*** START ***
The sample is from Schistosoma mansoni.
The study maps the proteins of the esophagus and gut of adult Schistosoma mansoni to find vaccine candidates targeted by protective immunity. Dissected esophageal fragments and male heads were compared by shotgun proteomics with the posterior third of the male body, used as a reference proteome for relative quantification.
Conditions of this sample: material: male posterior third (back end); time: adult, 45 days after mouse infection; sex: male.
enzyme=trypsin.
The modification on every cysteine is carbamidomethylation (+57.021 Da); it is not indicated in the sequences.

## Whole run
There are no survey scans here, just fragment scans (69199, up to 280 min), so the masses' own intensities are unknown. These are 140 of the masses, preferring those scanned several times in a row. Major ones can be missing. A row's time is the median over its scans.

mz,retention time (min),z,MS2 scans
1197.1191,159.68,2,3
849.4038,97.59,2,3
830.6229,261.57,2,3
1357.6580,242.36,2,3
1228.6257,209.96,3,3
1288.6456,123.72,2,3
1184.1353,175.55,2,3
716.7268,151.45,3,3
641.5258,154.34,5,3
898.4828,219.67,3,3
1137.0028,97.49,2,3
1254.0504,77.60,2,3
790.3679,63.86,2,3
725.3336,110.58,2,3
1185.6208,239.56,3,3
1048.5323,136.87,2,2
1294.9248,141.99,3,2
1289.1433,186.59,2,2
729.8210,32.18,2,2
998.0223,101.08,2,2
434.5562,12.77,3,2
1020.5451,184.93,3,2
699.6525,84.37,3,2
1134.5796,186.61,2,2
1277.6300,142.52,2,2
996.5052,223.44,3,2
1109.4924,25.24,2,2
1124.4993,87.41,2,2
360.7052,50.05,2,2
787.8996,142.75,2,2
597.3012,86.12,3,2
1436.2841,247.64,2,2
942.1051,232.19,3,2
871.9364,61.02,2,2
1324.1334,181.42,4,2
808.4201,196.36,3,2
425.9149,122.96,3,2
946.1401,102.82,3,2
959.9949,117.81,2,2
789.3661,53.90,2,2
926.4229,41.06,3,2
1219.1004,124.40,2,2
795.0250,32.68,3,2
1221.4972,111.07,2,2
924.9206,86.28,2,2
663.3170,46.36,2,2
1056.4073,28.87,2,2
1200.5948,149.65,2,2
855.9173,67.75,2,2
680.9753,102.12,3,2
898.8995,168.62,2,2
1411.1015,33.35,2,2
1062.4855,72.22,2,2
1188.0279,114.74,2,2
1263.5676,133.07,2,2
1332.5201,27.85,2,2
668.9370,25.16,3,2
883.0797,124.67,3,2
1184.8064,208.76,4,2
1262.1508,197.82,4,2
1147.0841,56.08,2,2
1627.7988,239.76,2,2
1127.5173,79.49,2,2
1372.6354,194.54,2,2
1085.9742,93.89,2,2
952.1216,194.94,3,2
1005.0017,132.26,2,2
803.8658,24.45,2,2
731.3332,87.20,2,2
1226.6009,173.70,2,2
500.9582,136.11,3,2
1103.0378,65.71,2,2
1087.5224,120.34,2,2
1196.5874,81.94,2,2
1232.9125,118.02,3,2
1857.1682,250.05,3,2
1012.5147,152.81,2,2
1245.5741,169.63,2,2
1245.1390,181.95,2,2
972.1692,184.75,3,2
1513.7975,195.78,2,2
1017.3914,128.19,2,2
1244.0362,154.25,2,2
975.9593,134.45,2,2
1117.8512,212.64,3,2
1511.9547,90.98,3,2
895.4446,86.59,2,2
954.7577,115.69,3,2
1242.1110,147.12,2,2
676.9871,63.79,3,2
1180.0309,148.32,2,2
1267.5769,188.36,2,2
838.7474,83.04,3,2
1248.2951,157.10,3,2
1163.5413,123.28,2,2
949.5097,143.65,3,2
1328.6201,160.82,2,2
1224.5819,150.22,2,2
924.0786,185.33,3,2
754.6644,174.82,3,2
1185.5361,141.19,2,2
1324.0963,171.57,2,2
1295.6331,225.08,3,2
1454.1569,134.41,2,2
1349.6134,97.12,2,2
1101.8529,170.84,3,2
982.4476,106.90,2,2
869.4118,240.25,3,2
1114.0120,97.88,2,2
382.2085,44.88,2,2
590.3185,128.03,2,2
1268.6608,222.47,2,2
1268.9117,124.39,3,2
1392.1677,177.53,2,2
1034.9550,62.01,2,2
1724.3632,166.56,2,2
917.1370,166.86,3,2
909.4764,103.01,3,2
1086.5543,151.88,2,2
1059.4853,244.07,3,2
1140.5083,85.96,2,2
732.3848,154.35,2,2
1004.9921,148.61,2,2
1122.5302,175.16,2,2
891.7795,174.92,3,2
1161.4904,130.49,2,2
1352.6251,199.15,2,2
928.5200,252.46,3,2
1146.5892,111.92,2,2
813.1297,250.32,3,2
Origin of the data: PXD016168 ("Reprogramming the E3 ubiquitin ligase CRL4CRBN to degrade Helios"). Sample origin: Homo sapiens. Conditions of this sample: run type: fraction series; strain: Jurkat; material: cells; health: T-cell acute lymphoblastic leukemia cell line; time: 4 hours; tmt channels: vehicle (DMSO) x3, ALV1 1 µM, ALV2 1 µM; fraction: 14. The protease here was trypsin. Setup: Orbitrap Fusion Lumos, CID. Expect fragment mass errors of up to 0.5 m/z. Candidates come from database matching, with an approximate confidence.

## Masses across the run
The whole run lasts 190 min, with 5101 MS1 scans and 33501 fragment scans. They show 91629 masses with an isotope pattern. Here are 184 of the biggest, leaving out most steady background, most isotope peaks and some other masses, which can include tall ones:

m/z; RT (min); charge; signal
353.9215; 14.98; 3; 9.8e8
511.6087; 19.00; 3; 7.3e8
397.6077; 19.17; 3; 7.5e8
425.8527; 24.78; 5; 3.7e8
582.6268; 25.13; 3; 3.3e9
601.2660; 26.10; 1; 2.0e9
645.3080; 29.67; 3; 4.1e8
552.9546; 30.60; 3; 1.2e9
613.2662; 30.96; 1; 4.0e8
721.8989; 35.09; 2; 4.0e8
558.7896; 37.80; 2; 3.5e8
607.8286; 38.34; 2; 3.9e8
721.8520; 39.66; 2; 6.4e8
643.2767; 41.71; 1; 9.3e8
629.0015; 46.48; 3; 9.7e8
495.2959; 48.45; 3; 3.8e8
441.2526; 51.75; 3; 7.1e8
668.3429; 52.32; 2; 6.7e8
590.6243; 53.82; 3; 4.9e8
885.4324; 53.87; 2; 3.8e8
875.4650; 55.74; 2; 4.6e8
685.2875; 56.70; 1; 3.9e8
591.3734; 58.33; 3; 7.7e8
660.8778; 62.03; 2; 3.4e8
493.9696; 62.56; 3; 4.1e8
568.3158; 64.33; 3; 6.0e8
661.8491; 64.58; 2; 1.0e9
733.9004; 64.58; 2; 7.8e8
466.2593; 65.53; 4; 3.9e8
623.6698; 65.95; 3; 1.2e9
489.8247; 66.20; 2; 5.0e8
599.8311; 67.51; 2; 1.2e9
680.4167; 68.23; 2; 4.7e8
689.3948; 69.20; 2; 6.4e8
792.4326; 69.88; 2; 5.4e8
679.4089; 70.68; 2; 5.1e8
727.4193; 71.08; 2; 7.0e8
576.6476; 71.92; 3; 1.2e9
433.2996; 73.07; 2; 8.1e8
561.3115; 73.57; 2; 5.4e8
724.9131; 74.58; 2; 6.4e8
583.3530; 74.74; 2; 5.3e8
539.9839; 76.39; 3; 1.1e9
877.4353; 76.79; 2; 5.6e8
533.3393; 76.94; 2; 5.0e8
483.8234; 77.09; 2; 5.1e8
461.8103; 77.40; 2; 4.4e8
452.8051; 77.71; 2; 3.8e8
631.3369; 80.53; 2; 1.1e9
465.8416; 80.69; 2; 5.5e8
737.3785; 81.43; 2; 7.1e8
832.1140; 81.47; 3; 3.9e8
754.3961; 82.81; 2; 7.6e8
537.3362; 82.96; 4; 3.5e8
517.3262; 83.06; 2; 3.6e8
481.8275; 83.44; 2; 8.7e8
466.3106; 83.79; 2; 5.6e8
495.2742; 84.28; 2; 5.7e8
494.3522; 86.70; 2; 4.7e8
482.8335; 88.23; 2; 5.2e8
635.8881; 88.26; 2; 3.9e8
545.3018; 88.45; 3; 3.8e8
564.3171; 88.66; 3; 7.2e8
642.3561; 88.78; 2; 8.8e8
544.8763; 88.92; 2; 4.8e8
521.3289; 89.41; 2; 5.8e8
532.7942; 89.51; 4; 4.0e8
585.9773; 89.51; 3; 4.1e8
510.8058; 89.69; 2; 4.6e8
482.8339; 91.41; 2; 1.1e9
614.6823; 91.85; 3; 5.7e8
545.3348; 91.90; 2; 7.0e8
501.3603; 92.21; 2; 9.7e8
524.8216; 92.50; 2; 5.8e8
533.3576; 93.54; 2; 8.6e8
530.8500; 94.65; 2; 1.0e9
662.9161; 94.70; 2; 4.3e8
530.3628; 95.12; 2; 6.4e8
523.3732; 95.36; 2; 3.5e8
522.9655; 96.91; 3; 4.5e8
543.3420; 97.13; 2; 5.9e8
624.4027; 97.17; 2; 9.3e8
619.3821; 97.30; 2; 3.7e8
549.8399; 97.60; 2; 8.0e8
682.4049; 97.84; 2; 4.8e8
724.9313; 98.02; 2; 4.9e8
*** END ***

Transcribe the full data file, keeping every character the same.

The sample is from Schistosoma mansoni.
The study maps the proteins of the esophagus and gut of adult Schistosoma mansoni to find vaccine candidates targeted by protective immunity. Dissected esophageal fragments and male heads were compared by shotgun proteomics with the posterior third of the male body, used as a reference proteome for relative quantification.
Conditions of this sample: material: male posterior third (back end); time: adult, 45 days after mouse infection; sex: male.
enzyme=trypsin.
The modification on every cysteine is carbamidomethylation (+57.021 Da); it is not indicated in the sequences.

## Whole run
There are no survey scans here, just fragment scans (69199, up to 280 min), so the masses' own intensities are unknown. These are 140 of the masses, preferring those scanned several times in a row. Major ones can be missing. A row's time is the median over its scans.

mz,retention time (min),z,MS2 scans
1197.1191,159.68,2,3
849.4038,97.59,2,3
830.6229,261.57,2,3
1357.6580,242.36,2,3
1228.6257,209.96,3,3
1288.6456,123.72,2,3
1184.1353,175.55,2,3
716.7268,151.45,3,3
641.5258,154.34,5,3
898.4828,219.67,3,3
1137.0028,97.49,2,3
1254.0504,77.60,2,3
790.3679,63.86,2,3
725.3336,110.58,2,3
1185.6208,239.56,3,3
1048.5323,136.87,2,2
1294.9248,141.99,3,2
1289.1433,186.59,2,2
729.8210,32.18,2,2
998.0223,101.08,2,2
434.5562,12.77,3,2
1020.5451,184.93,3,2
699.6525,84.37,3,2
1134.5796,186.61,2,2
1277.6300,142.52,2,2
996.5052,223.44,3,2
1109.4924,25.24,2,2
1124.4993,87.41,2,2
360.7052,50.05,2,2
787.8996,142.75,2,2
597.3012,86.12,3,2
1436.2841,247.64,2,2
942.1051,232.19,3,2
871.9364,61.02,2,2
1324.1334,181.42,4,2
808.4201,196.36,3,2
425.9149,122.96,3,2
946.1401,102.82,3,2
959.9949,117.81,2,2
789.3661,53.90,2,2
926.4229,41.06,3,2
1219.1004,124.40,2,2
795.0250,32.68,3,2
1221.4972,111.07,2,2
924.9206,86.28,2,2
663.3170,46.36,2,2
1056.4073,28.87,2,2
1200.5948,149.65,2,2
855.9173,67.75,2,2
680.9753,102.12,3,2
898.8995,168.62,2,2
1411.1015,33.35,2,2
1062.4855,72.22,2,2
1188.0279,114.74,2,2
1263.5676,133.07,2,2
1332.5201,27.85,2,2
668.9370,25.16,3,2
883.0797,124.67,3,2
1184.8064,208.76,4,2
1262.1508,197.82,4,2
1147.0841,56.08,2,2
1627.7988,239.76,2,2
1127.5173,79.49,2,2
1372.6354,194.54,2,2
1085.9742,93.89,2,2
952.1216,194.94,3,2
1005.0017,132.26,2,2
803.8658,24.45,2,2
731.3332,87.20,2,2
1226.6009,173.70,2,2
500.9582,136.11,3,2
1103.0378,65.71,2,2
1087.5224,120.34,2,2
1196.5874,81.94,2,2
1232.9125,118.02,3,2
1857.1682,250.05,3,2
1012.5147,152.81,2,2
1245.5741,169.63,2,2
1245.1390,181.95,2,2
972.1692,184.75,3,2
1513.7975,195.78,2,2
1017.3914,128.19,2,2
1244.0362,154.25,2,2
975.9593,134.45,2,2
1117.8512,212.64,3,2
1511.9547,90.98,3,2
895.4446,86.59,2,2
954.7577,115.69,3,2
1242.1110,147.12,2,2
676.9871,63.79,3,2
1180.0309,148.32,2,2
1267.5769,188.36,2,2
838.7474,83.04,3,2
1248.2951,157.10,3,2
1163.5413,123.28,2,2
949.5097,143.65,3,2
1328.6201,160.82,2,2
1224.5819,150.22,2,2
924.0786,185.33,3,2
754.6644,174.82,3,2
1185.5361,141.19,2,2
1324.0963,171.57,2,2
1295.6331,225.08,3,2
1454.1569,134.41,2,2
1349.6134,97.12,2,2
1101.8529,170.84,3,2
982.4476,106.90,2,2
869.4118,240.25,3,2
1114.0120,97.88,2,2
382.2085,44.88,2,2
590.3185,128.03,2,2
1268.6608,222.47,2,2
1268.9117,124.39,3,2
1392.1677,177.53,2,2
1034.9550,62.01,2,2
1724.3632,166.56,2,2
917.1370,166.86,3,2
909.4764,103.01,3,2
1086.5543,151.88,2,2
1059.4853,244.07,3,2
1140.5083,85.96,2,2
732.3848,154.35,2,2
1004.9921,148.61,2,2
1122.5302,175.16,2,2
891.7795,174.92,3,2
1161.4904,130.49,2,2
1352.6251,199.15,2,2
928.5200,252.46,3,2
1146.5892,111.92,2,2
813.1297,250.32,3,2
Origin of the data: PXD016168 ("Reprogramming the E3 ubiquitin ligase CRL4CRBN to degrade Helios"). Sample origin: Homo sapiens. Conditions of this sample: run type: fraction series; strain: Jurkat; material: cells; health: T-cell acute lymphoblastic leukemia cell line; time: 4 hours; tmt channels: vehicle (DMSO) x3, ALV1 1 µM, ALV2 1 µM; fraction: 14. The protease here was trypsin. Setup: Orbitrap Fusion Lumos, CID. Expect fragment mass errors of up to 0.5 m/z. Candidates come from database matching, with an approximate confidence.

## Masses across the run
The whole run lasts 190 min, with 5101 MS1 scans and 33501 fragment scans. They show 91629 masses with an isotope pattern. Here are 184 of the biggest, leaving out most steady background, most isotope peaks and some other masses, which can include tall ones:

m/z; RT (min); charge; signal
353.9215; 14.98; 3; 9.8e8
511.6087; 19.00; 3; 7.3e8
397.6077; 19.17; 3; 7.5e8
425.8527; 24.78; 5; 3.7e8
582.6268; 25.13; 3; 3.3e9
601.2660; 26.10; 1; 2.0e9
645.3080; 29.67; 3; 4.1e8
552.9546; 30.60; 3; 1.2e9
613.2662; 30.96; 1; 4.0e8
721.8989; 35.09; 2; 4.0e8
558.7896; 37.80; 2; 3.5e8
607.8286; 38.34; 2; 3.9e8
721.8520; 39.66; 2; 6.4e8
643.2767; 41.71; 1; 9.3e8
629.0015; 46.48; 3; 9.7e8
495.2959; 48.45; 3; 3.8e8
441.2526; 51.75; 3; 7.1e8
668.3429; 52.32; 2; 6.7e8
590.6243; 53.82; 3; 4.9e8
885.4324; 53.87; 2; 3.8e8
875.4650; 55.74; 2; 4.6e8
685.2875; 56.70; 1; 3.9e8
591.3734; 58.33; 3; 7.7e8
660.8778; 62.03; 2; 3.4e8
493.9696; 62.56; 3; 4.1e8
568.3158; 64.33; 3; 6.0e8
661.8491; 64.58; 2; 1.0e9
733.9004; 64.58; 2; 7.8e8
466.2593; 65.53; 4; 3.9e8
623.6698; 65.95; 3; 1.2e9
489.8247; 66.20; 2; 5.0e8
599.8311; 67.51; 2; 1.2e9
680.4167; 68.23; 2; 4.7e8
689.3948; 69.20; 2; 6.4e8
792.4326; 69.88; 2; 5.4e8
679.4089; 70.68; 2; 5.1e8
727.4193; 71.08; 2; 7.0e8
576.6476; 71.92; 3; 1.2e9
433.2996; 73.07; 2; 8.1e8
561.3115; 73.57; 2; 5.4e8
724.9131; 74.58; 2; 6.4e8
583.3530; 74.74; 2; 5.3e8
539.9839; 76.39; 3; 1.1e9
877.4353; 76.79; 2; 5.6e8
533.3393; 76.94; 2; 5.0e8
483.8234; 77.09; 2; 5.1e8
461.8103; 77.40; 2; 4.4e8
452.8051; 77.71; 2; 3.8e8
631.3369; 80.53; 2; 1.1e9
465.8416; 80.69; 2; 5.5e8
737.3785; 81.43; 2; 7.1e8
832.1140; 81.47; 3; 3.9e8
754.3961; 82.81; 2; 7.6e8
537.3362; 82.96; 4; 3.5e8
517.3262; 83.06; 2; 3.6e8
481.8275; 83.44; 2; 8.7e8
466.3106; 83.79; 2; 5.6e8
495.2742; 84.28; 2; 5.7e8
494.3522; 86.70; 2; 4.7e8
482.8335; 88.23; 2; 5.2e8
635.8881; 88.26; 2; 3.9e8
545.3018; 88.45; 3; 3.8e8
564.3171; 88.66; 3; 7.2e8
642.3561; 88.78; 2; 8.8e8
544.8763; 88.92; 2; 4.8e8
521.3289; 89.41; 2; 5.8e8
532.7942; 89.51; 4; 4.0e8
585.9773; 89.51; 3; 4.1e8
510.8058; 89.69; 2; 4.6e8
482.8339; 91.41; 2; 1.1e9
614.6823; 91.85; 3; 5.7e8
545.3348; 91.90; 2; 7.0e8
501.3603; 92.21; 2; 9.7e8
524.8216; 92.50; 2; 5.8e8
533.3576; 93.54; 2; 8.6e8
530.8500; 94.65; 2; 1.0e9
662.9161; 94.70; 2; 4.3e8
530.3628; 95.12; 2; 6.4e8
523.3732; 95.36; 2; 3.5e8
522.9655; 96.91; 3; 4.5e8
543.3420; 97.13; 2; 5.9e8
624.4027; 97.17; 2; 9.3e8
619.3821; 97.30; 2; 3.7e8
549.8399; 97.60; 2; 8.0e8
682.4049; 97.84; 2; 4.8e8
724.9313; 98.02; 2; 4.9e8